Bitcoin Miners Shift To Southeast Asia

Bitcoin miners are moving to Southeast Asia; in spite of operational and regulatory difficulties, Malaysia contributes 2.5% of the world’s hashrate.

TakeAway Points:

  • Southeast Asia is becoming a popular destination for bitcoin miners, with Malaysia and Indonesia seeing a lot of activity because of their accessible electricity and well-established infrastructure.
  • Following China’s 2021 crackdown on Bitcoin mining, Bityou’s Peter Lim shifted operations from China to Sarawak, Malaysia.
  • Bitcoin mining and rig manufacturing are predicted to increase significantly in Southeast Asia, despite obstacles related to regulations and electricity theft.

The Shift in Bitcoin Mining to Southeast Asia

In Tanjung Manis, Sarawak, a once-abandoned 17-acre cement slab is now buzzing with over 1,000 Bitcoin mining devices. The largest of four sites in the region, this Bityou-run facility signifies a dramatic change in the Bitcoin mining industry worldwide. The owner, Peter Lim, spotted an opportunity in the deserted industrial park after being forced to shut down a larger operation in China as a result of the 2021 ban on mining Bitcoin.  

“Most of the companies have already left this industrial park. We decided, why don’t we make use of these abandoned resources?” Lim said.

This move is part of a broader trend of Bitcoin miners relocating to Southeast Asia following China’s crackdown on crypto-related activities. In 2019, China accounted for about three-quarters of global Bitcoin mining activity, according to Cambridge University data. However, the Chinese authorities’ declaration that any crypto-related transactions would be considered illicit financial activity decimated the industry there.

Growing Hashrate in Southeast Asia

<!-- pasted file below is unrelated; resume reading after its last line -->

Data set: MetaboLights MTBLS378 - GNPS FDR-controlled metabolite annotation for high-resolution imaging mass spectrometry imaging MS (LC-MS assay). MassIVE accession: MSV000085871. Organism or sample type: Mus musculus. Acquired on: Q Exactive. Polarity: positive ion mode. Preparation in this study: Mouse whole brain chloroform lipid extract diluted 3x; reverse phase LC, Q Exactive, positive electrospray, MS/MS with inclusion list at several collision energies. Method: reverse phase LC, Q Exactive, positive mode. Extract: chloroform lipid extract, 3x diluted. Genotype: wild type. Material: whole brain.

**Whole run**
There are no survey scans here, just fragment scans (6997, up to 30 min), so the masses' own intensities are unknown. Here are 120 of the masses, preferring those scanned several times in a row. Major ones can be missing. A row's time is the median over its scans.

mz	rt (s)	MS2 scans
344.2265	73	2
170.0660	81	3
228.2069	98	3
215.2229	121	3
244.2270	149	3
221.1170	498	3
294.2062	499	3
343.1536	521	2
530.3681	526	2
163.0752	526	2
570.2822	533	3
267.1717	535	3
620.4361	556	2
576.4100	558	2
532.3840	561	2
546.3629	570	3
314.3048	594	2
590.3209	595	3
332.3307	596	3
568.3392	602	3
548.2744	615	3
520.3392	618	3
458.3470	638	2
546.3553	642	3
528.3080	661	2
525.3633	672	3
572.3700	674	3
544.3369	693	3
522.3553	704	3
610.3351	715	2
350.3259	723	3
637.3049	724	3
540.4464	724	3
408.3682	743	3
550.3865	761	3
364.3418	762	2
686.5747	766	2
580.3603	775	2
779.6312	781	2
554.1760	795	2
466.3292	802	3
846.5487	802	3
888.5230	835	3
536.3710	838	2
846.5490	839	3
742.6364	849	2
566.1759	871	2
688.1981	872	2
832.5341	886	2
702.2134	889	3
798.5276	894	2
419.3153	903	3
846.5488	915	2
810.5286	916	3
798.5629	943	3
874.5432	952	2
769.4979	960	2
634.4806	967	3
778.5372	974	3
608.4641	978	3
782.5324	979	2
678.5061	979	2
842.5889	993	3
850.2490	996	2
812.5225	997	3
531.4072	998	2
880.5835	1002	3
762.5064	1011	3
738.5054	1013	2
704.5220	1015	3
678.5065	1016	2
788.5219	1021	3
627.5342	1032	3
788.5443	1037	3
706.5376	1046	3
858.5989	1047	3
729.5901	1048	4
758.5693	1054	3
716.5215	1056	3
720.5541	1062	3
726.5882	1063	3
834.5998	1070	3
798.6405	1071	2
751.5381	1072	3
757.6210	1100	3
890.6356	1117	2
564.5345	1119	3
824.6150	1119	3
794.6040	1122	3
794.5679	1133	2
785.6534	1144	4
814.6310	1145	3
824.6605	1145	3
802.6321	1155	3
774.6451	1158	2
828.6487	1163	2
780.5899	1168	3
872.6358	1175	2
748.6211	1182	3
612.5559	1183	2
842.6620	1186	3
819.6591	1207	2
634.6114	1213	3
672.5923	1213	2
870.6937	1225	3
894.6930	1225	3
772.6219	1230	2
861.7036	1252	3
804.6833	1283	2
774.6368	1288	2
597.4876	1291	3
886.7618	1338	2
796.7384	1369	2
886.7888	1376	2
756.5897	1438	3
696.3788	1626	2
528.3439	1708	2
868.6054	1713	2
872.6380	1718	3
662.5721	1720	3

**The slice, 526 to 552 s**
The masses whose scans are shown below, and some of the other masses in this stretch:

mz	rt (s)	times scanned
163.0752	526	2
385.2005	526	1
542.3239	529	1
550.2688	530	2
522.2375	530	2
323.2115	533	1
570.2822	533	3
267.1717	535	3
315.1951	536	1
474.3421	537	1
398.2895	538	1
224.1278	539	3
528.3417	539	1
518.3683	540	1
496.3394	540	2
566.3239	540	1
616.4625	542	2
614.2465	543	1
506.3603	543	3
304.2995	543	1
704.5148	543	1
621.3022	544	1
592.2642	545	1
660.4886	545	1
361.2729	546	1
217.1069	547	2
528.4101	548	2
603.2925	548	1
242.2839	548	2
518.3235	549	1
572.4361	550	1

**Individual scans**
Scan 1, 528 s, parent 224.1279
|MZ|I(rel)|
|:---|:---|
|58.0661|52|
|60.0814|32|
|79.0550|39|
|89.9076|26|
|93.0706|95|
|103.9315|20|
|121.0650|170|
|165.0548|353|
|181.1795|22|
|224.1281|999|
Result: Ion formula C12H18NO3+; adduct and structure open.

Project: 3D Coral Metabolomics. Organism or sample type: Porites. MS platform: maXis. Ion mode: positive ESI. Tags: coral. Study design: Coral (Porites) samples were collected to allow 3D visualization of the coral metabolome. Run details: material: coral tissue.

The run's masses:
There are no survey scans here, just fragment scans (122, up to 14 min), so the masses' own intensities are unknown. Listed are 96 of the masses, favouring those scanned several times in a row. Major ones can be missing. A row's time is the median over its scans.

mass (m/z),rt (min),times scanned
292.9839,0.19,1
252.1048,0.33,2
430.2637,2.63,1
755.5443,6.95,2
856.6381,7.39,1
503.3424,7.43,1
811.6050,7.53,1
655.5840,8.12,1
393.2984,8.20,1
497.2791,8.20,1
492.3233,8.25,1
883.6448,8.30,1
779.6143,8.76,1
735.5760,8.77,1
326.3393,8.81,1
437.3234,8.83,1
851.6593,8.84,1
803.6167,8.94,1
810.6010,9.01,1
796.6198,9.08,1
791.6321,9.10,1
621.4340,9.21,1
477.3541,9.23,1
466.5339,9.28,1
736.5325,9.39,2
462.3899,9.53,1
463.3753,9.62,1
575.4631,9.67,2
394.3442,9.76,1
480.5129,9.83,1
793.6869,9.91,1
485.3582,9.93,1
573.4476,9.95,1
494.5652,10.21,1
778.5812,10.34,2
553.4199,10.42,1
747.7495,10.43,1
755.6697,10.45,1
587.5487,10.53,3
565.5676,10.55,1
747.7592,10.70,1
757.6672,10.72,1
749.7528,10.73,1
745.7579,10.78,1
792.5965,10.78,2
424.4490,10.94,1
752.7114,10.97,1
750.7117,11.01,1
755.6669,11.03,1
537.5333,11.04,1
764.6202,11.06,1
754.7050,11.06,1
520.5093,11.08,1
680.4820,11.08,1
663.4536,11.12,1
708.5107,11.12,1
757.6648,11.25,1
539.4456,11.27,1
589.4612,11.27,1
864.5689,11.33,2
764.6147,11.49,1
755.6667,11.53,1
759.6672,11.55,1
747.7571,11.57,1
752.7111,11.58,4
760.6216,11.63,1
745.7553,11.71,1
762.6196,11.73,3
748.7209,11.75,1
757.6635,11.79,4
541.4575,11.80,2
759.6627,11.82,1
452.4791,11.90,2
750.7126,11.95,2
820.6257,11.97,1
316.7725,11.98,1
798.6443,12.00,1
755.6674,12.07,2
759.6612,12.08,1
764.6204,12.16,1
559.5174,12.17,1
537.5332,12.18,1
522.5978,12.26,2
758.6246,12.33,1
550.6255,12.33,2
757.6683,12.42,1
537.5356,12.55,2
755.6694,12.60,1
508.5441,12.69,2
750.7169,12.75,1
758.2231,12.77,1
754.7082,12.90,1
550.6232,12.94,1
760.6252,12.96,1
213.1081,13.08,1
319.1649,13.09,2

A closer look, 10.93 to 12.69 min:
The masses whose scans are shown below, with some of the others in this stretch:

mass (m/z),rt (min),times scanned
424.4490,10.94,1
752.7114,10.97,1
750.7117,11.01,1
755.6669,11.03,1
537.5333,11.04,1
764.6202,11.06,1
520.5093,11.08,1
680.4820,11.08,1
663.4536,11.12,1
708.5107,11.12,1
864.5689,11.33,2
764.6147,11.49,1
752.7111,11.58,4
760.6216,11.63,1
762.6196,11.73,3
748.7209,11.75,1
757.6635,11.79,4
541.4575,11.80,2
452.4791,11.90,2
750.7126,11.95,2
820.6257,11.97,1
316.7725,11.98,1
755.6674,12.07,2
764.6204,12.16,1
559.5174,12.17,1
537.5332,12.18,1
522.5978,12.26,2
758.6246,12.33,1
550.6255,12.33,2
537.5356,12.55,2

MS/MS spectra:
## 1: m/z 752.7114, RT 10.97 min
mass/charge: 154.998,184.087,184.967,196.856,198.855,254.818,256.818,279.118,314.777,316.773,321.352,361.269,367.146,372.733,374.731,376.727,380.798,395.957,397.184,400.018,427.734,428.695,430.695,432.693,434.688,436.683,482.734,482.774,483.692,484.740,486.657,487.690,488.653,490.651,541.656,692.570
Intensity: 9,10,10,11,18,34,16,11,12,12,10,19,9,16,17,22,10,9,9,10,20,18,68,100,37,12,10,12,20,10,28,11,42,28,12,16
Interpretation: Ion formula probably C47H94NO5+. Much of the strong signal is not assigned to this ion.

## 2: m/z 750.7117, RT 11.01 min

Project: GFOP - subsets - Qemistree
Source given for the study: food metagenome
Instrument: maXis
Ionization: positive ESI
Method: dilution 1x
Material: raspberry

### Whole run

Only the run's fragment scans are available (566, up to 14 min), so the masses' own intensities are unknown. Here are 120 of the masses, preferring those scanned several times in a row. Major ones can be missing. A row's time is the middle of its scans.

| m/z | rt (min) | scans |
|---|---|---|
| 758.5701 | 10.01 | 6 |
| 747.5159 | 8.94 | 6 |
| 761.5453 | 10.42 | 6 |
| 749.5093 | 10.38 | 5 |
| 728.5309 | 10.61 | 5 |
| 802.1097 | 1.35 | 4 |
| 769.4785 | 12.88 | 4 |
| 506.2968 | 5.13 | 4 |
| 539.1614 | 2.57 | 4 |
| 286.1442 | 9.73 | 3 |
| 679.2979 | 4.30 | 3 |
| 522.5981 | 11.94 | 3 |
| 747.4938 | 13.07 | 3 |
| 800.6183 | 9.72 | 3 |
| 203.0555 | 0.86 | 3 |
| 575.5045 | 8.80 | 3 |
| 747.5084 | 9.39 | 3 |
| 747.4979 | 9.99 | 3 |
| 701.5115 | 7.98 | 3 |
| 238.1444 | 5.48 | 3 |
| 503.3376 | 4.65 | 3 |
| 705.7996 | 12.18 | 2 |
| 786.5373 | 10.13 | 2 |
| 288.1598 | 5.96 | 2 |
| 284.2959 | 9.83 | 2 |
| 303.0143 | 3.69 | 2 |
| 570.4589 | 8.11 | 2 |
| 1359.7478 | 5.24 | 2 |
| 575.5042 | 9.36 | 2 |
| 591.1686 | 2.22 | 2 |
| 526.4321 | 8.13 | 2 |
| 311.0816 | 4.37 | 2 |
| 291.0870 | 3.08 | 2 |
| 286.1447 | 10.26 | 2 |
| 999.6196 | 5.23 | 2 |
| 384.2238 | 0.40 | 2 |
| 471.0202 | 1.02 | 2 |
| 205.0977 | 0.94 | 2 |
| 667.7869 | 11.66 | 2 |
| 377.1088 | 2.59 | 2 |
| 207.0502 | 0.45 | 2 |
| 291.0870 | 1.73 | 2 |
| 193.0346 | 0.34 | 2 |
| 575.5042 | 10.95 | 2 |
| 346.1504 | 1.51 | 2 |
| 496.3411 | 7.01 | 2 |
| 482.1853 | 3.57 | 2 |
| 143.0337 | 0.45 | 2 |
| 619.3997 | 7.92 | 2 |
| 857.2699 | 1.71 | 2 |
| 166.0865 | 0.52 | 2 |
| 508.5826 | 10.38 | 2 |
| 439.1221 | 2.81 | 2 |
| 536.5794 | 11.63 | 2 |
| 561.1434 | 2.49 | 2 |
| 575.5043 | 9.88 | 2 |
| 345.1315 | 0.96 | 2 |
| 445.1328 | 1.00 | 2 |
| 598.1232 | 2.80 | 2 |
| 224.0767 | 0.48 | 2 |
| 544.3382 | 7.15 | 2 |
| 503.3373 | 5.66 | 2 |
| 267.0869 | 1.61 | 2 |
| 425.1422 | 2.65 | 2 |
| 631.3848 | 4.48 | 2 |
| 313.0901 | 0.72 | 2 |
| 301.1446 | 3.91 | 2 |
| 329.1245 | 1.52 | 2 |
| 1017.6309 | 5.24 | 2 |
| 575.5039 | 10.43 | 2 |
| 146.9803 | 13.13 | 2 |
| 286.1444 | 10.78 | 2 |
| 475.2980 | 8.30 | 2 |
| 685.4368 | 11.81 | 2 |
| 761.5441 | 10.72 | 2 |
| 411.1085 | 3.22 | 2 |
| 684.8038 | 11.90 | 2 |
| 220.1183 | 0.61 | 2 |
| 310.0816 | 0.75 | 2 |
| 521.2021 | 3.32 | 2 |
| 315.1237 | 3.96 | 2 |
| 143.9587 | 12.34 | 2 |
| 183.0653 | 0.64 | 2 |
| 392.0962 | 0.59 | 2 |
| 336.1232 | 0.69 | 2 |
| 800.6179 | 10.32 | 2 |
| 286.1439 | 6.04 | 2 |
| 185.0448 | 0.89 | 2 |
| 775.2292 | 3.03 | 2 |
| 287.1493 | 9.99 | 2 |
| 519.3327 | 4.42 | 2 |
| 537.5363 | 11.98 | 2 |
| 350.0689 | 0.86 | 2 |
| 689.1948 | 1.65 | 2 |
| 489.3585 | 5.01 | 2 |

As China exited the Bitcoin mining scene, the US quickly became the global leader in terms of hashrate by January 2022. However, Southeast Asian nations are now climbing the ranks. Malaysia, for instance, contributed 2.5% of the global hashrate, placing it among the top 10 nations.

Preliminary research suggests that Indonesia’s mining activity “markedly rose” in 2022 to between “lower and mid-single digit percentages,” according to Alexander Neumüller, a research lead at Cambridge.

The region’s allure for miners lies in its competitively priced power, skilled labor, and existing infrastructure. Miners are setting up operations in abandoned shopping malls, former steel factories, and near hydro-electric power projects. 

Unlike the US, where miners can exploit “gluts of power” for preferential prices, Southeast Asian miners must find unique setups to access the electricity they need. Fred Thiel, CEO and chairman of Marathon Digital Holdings, noted that the region doesn’t have the option of exploiting these power gluts.

Operational and Legal Difficulties

While some miners in Southeast Asia operate within the law, others resort to illegal activities, such as siphoning electricity, leading to government raids. In Malaysia, Indonesia, and Laos, police raids on Bitcoin miners illegally siphoning energy are common. 

Malaysia’s energy and natural resources minister, Takiyuddin Hassan, estimated that electricity theft by Bitcoin miners had cost the country 2.3 billion ringgit ($550 million) as of early 2022.

Setting up mining operations in the region is not always straightforward. In Laos, for example, an extreme drought this year derailed mining activities by causing the state-run power company to withdraw electrical supply from miners. Despite these challenges, significant growth is expected in both mining and manufacturing. 

“Southeast Asia is poised to take off in the next few years,” said Taras Kulyk, founder and CEO of SunnySide Digital.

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